External Companies

An external (foreign) limited company registered abroad may establish a branch in the State.

Any company which is incorporated outside the State and establishes a branch in the State must be registered with the CRO under Part 21 of the Companies Act 2014. The registration must take place within 30 days of the establishment of the branch in the State.

The New Companies Act

Under the new Companies Act, existing branches of external companies registered under the previous Companies Acts (Branch EU or Branch non EU) become either a branch EEA or a branch non EEA.

The EEA (European Economic Area) consists of the 28 member states of the EU (Austria, Belgium, Bulgaria, Croatia, Cyprus, Czech Republic, Denmark, Estonia, Finland, France, Germany, Greece, Hungary, Ireland, Italy, Latvia, Lithuania, Luxembourg, Malta, the Netherlands, Poland, Portugal, Romania, Slovakia, Slovenia, Spain, Sweden and the United Kingdom) plus Iceland, Liechtenstein and Norway.

Place of Business Companies

External companies which had registered as a place of business under the old Companies Acts have been discontinued on commencement of the new Companies Act on 1st June 2015. The legislation regarding the place of business in the old Companies Acts has been repealed and is not catered for in the new Companies Act 2014.

Can a Place of Business Registration still be made under the Companies Act 2014?

No. The opportunity does exist to register as a Branch where the Place of Business is that of a foreign limited liability company and meets the branch registration criteria. There is no option to register with the CRO however where the Place of Business is that of a foreign unlimited liability company. In either scenario, these companies may however continue to exist and trade.

Registration of a branch

What are the procedures for registration?

Any limited company which is incorporated outside the State and establishes a branch in the State must be registered within 30 days of the establishment of the branch in the State.

One branch can cover many places of business where there is a unified management structure.

Separate registration is required for branches which comprise places of business which do not have a unified management structure. The Act, which implements Council Directive 89/666/EEC (“The Eleventh Directive”), apply to the equivalent of Irish limited liability companies.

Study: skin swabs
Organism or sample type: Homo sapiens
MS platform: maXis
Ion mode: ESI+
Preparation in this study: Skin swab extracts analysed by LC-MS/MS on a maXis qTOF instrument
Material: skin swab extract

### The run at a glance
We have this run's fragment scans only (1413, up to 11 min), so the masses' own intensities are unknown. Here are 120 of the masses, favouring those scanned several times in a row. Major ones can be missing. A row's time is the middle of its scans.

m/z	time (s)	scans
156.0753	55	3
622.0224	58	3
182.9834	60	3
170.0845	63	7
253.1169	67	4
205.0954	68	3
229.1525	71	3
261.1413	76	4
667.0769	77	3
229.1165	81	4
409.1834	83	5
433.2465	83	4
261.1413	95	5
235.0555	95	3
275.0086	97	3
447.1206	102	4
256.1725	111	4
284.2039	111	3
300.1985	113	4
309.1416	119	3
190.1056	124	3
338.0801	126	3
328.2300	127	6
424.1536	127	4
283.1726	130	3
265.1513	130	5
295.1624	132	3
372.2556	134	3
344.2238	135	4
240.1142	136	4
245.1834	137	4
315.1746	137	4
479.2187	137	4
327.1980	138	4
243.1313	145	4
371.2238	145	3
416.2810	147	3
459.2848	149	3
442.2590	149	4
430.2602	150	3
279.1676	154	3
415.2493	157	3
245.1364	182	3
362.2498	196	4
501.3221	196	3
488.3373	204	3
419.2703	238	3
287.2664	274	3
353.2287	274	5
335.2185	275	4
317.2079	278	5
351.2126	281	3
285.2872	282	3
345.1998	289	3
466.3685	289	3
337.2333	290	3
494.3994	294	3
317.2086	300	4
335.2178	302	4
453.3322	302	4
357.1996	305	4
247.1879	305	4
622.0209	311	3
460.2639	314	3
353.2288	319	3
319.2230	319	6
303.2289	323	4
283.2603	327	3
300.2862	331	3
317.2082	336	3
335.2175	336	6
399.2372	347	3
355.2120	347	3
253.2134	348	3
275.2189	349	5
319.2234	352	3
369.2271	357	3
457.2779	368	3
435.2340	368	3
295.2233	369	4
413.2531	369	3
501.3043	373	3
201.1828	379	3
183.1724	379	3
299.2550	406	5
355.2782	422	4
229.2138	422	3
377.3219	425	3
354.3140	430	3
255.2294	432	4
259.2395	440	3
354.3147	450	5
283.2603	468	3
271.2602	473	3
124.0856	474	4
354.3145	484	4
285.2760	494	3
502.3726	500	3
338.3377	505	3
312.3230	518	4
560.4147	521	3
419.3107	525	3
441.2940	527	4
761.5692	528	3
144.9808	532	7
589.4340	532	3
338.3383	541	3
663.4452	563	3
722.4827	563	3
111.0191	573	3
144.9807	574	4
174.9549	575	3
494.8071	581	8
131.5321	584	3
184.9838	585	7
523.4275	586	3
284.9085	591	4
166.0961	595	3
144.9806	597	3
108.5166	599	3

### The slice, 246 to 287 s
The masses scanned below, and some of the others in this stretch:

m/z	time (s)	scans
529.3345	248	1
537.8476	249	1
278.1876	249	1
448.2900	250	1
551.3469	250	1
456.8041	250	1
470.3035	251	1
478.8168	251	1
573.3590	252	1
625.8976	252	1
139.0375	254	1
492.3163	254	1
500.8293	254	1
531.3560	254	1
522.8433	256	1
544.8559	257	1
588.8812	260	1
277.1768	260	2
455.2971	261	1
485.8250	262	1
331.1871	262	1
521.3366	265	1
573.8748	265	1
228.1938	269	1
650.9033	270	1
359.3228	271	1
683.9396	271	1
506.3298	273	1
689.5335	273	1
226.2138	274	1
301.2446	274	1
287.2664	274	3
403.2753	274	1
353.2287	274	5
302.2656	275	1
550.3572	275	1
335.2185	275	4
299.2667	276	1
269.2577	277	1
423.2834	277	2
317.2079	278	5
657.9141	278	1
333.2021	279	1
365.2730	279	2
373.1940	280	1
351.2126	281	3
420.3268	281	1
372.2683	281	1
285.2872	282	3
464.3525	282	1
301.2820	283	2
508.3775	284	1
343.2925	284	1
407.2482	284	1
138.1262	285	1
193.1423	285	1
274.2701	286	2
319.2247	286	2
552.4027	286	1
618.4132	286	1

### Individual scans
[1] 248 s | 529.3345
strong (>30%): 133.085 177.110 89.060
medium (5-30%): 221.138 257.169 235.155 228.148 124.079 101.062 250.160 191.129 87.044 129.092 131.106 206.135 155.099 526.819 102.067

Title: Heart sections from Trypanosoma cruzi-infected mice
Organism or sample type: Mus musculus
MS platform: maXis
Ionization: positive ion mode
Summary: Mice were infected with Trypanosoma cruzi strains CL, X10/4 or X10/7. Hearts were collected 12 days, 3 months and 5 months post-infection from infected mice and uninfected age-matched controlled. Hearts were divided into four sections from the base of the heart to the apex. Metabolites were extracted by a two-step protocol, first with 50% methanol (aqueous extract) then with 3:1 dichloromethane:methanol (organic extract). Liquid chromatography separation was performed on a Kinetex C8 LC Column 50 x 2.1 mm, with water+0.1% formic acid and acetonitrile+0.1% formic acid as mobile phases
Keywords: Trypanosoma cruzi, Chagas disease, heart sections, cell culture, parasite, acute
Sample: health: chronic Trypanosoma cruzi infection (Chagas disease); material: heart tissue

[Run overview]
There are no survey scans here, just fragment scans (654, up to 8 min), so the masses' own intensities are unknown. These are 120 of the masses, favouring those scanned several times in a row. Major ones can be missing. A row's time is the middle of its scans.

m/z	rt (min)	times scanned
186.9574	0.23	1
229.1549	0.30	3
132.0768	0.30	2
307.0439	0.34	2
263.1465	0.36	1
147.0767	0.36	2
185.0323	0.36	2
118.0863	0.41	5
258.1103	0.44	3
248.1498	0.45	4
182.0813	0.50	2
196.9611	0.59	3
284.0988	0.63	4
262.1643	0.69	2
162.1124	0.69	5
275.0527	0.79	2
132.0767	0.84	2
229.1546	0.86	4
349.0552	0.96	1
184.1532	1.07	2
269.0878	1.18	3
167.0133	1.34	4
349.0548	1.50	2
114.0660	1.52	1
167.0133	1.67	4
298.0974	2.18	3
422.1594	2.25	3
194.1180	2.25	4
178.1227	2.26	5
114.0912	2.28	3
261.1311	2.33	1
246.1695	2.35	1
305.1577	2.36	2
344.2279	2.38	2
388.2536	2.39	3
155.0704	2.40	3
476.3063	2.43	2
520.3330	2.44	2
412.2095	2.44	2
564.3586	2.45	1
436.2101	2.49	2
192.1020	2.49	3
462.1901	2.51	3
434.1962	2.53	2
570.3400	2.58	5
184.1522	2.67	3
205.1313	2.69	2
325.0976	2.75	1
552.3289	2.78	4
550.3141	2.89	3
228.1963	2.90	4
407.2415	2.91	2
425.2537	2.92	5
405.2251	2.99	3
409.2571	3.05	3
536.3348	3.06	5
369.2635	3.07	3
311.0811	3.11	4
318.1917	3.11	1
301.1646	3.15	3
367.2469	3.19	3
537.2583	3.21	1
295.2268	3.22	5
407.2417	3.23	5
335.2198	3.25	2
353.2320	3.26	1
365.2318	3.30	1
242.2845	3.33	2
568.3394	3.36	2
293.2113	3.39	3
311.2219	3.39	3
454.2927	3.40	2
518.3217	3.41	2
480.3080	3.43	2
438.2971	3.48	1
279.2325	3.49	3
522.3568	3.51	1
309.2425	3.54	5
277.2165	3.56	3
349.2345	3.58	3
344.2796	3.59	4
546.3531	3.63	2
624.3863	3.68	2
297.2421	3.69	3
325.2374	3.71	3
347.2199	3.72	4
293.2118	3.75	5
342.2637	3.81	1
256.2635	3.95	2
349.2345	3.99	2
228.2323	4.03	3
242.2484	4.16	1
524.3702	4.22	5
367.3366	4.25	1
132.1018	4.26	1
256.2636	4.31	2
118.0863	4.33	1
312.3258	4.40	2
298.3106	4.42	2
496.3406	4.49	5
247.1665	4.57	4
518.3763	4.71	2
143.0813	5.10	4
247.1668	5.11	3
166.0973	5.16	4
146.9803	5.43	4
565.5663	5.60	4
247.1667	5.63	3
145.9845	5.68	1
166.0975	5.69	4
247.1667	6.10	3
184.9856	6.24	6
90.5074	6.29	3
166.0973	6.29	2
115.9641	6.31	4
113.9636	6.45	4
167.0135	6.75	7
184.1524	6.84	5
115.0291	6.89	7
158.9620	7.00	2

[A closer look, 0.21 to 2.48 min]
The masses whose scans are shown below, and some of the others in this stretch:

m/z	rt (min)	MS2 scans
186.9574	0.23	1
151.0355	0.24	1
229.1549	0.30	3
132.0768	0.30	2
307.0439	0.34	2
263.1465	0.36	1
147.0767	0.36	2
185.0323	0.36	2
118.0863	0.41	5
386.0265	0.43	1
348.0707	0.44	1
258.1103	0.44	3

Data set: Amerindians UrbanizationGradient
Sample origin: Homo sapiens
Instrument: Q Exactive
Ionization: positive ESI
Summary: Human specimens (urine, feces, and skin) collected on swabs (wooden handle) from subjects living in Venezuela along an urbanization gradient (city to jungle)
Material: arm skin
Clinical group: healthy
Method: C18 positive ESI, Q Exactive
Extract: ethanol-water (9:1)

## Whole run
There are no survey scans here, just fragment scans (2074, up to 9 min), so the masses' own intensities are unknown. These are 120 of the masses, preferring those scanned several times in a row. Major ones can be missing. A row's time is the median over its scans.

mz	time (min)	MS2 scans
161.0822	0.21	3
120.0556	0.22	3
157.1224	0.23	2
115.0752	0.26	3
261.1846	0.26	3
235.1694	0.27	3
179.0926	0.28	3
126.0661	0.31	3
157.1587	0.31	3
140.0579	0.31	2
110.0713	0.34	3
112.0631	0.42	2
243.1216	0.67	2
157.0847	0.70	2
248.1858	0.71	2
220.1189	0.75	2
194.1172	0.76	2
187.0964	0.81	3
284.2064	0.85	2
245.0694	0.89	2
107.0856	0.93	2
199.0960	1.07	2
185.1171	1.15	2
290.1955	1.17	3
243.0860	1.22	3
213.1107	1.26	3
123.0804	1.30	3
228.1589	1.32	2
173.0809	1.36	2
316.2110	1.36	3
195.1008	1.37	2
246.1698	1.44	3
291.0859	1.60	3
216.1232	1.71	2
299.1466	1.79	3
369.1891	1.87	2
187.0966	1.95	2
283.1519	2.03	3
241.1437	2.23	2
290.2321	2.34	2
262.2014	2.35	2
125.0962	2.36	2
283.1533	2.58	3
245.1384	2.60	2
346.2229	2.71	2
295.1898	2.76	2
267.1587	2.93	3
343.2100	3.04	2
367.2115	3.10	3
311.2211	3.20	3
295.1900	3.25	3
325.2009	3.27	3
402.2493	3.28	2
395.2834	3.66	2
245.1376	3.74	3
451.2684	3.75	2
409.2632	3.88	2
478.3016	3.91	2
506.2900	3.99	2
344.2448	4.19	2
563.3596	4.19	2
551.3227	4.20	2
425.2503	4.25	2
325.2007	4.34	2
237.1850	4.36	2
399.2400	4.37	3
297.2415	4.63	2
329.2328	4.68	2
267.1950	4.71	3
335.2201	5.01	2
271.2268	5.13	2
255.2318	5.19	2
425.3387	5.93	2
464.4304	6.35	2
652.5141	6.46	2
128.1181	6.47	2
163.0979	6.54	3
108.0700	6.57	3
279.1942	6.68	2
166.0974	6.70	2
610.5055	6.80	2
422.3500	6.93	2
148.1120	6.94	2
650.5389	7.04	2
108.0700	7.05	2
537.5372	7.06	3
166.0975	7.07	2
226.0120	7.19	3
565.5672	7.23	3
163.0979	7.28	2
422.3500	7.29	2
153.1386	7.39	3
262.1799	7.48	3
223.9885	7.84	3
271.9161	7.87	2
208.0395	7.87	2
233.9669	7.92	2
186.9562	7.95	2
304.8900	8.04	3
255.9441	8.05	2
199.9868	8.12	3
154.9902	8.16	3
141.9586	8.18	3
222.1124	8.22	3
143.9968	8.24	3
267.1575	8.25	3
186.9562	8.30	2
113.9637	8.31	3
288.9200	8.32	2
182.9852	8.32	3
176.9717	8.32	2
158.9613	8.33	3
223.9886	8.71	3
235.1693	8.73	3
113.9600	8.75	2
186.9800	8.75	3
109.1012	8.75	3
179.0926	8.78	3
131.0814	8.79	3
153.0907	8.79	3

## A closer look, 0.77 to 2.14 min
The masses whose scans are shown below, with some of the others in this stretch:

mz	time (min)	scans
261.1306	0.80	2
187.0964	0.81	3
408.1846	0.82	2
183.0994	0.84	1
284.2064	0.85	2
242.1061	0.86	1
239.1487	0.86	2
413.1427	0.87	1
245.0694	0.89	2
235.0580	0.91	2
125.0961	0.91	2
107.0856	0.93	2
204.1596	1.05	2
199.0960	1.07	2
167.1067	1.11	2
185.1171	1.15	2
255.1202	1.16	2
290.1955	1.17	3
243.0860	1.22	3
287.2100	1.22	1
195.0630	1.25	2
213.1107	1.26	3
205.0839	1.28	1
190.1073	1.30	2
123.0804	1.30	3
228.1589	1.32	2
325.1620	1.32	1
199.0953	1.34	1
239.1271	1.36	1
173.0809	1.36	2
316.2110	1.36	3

Form F12 (for an EEA Country) must be completed for the registration of all branches. The form should be accompanied by: 

  1. A certified copy (and where required authenticated copy) of the Charter, Statutes or memorandum and articles of the company, or other instrument constituting or defining the constitution of the company (in the original language); 
  2. A copy of the certificate of incorporation of the company;
  3.  A copy of any certificates of incorporation of any name changes of the company;
  4. Copies of the latest accounting documents.

    (i) prepared in relation to a financial year of the company (in accordance with the laws of the EEA state in which it is incorporated); and

    (ii) made public (in accordance with those laws) before the end of the period allowed for.
  5. Certified English translation if required.
  6. Filing fee

Form F13 (for a non EEA Country) must be completed for the registration of all branches. The form should be accompanied by:

  1. A certified copy (and where required authenticated copy) of the Charter, Statutes or memorandum and articles of the company, or other instrument constituting or defining the constitution of the company (in the original language);
  2. A copy of the certificate of incorporation of the company;
  3.  A copy of any certificates of incorporation of any name changes of the company;
  4. Copies of its latest accounting documents, that is to say the latest accounting documents—

    (i) prepared in relation to a financial year of the company (in accordance with the laws of the statein which it is incorporated); and

    (ii) made public (in accordance with those laws), or, if not required by those laws to be made public;
  5. Certified English translation if required.
  6. Filing fee.

Certified Translations where required

If these documents above are not written in Irish or English language a certified translation is required.

All documents in a language other than Irish or English must be translated. If the country of origin of these documents is a country which is a party to any of the above Conventions, the translation ought to be certified in that country to be a correct translation by the translator, which certification should be

executed before a notary public.

If the document is not covered by any of the Conventions, and if the translation is made outside of Ireland, it must be certified to be a correct translation by an Irish diplomatic or consular officer or byany person whom the officer can certify is competent to translate it. If the translation is made within Ireland, it should be certified by a notary public or a solicitor. For more information please go to Information leaflet No. 5.